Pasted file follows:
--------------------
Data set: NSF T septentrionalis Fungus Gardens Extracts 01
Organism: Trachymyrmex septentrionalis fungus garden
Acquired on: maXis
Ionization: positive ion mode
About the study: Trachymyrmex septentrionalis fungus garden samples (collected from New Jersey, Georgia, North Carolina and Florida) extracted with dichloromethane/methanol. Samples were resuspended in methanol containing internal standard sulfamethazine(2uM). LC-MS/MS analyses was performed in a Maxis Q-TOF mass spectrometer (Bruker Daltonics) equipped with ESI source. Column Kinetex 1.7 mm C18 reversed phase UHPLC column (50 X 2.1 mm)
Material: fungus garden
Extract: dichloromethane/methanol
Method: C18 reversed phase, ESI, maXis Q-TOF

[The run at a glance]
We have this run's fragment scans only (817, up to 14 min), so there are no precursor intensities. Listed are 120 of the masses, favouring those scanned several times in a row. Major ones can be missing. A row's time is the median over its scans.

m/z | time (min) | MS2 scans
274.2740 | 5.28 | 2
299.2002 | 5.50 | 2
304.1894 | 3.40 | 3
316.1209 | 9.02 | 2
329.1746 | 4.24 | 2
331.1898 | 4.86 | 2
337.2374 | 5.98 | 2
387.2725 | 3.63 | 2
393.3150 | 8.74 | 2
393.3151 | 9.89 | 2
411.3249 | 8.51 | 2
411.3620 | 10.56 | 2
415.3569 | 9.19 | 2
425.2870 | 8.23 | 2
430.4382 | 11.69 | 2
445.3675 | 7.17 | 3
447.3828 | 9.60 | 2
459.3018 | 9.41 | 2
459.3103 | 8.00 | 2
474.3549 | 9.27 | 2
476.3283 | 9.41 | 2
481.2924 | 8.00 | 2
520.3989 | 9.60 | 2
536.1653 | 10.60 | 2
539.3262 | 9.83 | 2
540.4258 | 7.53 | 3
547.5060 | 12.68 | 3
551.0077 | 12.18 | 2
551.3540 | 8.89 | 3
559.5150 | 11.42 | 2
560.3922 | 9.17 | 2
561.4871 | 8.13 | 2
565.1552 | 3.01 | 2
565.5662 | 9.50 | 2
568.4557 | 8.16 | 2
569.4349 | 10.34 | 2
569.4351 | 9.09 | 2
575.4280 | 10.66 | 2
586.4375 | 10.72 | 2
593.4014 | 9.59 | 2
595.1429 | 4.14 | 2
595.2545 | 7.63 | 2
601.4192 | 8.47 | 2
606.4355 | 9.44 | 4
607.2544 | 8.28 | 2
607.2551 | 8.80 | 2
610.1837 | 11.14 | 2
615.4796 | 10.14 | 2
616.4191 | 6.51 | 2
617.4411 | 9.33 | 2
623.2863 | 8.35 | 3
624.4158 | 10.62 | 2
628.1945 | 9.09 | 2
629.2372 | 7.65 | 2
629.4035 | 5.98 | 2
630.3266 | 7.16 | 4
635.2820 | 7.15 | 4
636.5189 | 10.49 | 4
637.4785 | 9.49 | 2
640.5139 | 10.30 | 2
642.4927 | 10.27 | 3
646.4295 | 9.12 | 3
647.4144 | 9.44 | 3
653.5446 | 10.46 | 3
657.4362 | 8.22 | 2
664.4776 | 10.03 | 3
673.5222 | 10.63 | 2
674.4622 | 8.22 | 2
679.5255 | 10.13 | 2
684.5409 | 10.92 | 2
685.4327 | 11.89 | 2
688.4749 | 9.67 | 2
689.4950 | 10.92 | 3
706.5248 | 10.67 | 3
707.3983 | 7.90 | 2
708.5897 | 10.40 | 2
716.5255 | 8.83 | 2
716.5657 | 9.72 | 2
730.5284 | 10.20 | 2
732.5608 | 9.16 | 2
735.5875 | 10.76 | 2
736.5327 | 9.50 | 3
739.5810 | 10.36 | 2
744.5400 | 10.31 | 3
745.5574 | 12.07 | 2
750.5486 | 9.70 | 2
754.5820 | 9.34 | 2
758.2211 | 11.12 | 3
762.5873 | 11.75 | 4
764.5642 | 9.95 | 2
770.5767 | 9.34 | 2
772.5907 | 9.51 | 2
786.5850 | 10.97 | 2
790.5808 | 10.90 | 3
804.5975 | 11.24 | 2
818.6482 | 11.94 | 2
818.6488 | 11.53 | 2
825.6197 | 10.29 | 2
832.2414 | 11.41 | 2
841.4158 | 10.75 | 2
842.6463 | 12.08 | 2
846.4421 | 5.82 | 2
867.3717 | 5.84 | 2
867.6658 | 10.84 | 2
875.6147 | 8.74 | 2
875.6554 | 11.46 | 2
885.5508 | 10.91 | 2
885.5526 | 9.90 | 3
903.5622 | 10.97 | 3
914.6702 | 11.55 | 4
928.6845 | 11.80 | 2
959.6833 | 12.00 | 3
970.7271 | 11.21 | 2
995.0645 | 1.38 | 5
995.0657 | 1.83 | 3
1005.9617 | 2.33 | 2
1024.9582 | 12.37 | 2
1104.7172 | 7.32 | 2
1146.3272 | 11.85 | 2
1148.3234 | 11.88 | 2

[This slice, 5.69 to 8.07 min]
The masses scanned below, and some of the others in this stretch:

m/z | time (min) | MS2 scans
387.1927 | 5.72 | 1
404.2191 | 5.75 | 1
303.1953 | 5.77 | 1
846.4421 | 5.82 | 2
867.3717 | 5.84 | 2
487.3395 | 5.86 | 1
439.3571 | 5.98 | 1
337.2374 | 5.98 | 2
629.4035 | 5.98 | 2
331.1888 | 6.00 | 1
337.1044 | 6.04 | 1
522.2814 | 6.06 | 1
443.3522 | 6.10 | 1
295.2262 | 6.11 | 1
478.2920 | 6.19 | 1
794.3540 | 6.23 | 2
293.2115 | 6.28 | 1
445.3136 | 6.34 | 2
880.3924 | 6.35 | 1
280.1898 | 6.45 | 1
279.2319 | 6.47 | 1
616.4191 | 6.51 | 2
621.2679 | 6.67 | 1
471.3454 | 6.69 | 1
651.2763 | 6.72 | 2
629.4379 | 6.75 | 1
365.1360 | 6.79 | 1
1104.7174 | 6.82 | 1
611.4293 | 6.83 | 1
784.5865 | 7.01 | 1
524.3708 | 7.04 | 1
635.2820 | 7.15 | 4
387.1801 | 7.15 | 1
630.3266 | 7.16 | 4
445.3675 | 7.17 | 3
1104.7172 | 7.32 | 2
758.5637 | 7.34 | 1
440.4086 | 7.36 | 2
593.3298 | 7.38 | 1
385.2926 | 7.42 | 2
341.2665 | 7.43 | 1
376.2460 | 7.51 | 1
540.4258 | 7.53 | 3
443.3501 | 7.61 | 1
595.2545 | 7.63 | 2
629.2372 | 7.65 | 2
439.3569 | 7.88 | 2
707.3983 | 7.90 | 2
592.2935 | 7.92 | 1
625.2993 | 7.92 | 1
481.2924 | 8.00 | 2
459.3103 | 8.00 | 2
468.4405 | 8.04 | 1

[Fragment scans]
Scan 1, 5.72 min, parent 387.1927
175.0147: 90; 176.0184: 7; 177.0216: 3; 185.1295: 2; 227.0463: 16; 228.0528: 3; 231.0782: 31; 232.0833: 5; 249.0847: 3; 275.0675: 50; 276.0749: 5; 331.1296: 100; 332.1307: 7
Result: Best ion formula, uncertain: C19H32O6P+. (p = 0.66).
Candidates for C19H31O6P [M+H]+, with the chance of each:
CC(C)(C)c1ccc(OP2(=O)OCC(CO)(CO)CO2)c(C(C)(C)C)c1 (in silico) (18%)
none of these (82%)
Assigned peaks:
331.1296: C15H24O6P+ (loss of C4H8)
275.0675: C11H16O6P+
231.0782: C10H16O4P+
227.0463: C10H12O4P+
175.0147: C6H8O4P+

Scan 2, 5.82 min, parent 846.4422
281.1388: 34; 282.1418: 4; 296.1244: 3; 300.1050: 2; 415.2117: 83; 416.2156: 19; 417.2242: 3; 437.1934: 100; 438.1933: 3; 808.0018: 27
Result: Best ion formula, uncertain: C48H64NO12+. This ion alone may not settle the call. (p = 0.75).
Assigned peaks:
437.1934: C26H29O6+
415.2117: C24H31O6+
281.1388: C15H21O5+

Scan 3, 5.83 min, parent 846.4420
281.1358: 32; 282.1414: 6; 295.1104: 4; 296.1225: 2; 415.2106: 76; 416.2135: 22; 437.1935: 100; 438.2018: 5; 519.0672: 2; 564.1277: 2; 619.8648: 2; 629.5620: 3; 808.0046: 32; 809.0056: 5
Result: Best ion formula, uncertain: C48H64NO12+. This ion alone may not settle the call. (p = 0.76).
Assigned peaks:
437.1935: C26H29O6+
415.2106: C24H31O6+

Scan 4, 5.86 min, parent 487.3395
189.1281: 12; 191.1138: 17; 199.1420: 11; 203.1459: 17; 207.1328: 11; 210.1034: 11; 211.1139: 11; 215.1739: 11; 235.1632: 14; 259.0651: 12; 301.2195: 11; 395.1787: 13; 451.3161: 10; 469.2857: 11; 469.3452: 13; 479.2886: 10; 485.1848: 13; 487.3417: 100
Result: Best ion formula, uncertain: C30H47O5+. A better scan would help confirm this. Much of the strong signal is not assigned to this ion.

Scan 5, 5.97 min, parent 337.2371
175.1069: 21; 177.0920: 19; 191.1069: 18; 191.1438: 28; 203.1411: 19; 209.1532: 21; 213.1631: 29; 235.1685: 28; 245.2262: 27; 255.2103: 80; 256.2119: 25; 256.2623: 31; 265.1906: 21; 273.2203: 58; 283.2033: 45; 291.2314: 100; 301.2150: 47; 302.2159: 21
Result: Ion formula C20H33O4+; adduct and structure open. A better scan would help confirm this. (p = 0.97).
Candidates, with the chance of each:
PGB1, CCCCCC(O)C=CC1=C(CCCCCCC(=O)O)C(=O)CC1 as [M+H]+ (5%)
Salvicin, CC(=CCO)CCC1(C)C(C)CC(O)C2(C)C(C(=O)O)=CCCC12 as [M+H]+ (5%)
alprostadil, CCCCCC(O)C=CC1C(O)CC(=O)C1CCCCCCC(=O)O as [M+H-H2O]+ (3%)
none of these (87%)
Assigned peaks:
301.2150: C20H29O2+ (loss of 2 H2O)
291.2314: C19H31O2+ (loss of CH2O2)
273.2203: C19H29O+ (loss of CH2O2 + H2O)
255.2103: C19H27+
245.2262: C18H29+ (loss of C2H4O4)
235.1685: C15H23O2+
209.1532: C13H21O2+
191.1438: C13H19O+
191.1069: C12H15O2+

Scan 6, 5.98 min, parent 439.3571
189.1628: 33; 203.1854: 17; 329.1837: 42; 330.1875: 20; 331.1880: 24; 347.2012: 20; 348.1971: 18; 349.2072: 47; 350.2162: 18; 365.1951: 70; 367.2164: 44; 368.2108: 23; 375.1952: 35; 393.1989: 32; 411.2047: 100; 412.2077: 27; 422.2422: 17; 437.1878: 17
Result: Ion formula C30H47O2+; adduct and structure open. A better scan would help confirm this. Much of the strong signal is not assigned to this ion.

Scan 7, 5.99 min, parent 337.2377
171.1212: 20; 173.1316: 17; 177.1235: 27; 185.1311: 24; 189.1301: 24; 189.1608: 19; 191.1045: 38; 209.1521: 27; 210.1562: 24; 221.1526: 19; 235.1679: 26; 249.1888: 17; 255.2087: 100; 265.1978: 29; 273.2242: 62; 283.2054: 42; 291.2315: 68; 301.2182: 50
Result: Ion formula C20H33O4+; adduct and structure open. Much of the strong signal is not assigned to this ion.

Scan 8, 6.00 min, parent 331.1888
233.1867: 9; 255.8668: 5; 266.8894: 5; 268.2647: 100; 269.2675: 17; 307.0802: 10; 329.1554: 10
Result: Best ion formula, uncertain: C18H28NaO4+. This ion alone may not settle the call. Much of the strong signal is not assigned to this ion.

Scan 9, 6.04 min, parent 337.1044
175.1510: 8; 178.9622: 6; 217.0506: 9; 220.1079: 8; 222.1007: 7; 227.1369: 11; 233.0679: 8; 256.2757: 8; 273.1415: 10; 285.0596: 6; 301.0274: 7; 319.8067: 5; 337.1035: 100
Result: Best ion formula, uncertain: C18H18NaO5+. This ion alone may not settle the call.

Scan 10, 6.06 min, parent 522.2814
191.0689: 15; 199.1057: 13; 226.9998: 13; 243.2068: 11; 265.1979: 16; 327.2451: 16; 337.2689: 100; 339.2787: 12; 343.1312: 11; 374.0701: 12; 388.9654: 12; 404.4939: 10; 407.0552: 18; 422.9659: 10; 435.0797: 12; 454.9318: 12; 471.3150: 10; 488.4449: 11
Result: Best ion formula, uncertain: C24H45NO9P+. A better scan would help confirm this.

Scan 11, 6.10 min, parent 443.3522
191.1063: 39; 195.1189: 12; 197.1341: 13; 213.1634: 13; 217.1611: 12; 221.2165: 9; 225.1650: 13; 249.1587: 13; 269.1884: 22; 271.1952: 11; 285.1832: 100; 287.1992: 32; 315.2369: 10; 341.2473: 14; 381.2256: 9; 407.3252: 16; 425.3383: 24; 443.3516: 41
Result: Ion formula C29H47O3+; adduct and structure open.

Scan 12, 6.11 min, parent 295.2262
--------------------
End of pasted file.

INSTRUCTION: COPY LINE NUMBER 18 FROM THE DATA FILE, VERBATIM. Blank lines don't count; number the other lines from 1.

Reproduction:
337.2374 | 5.98 | 2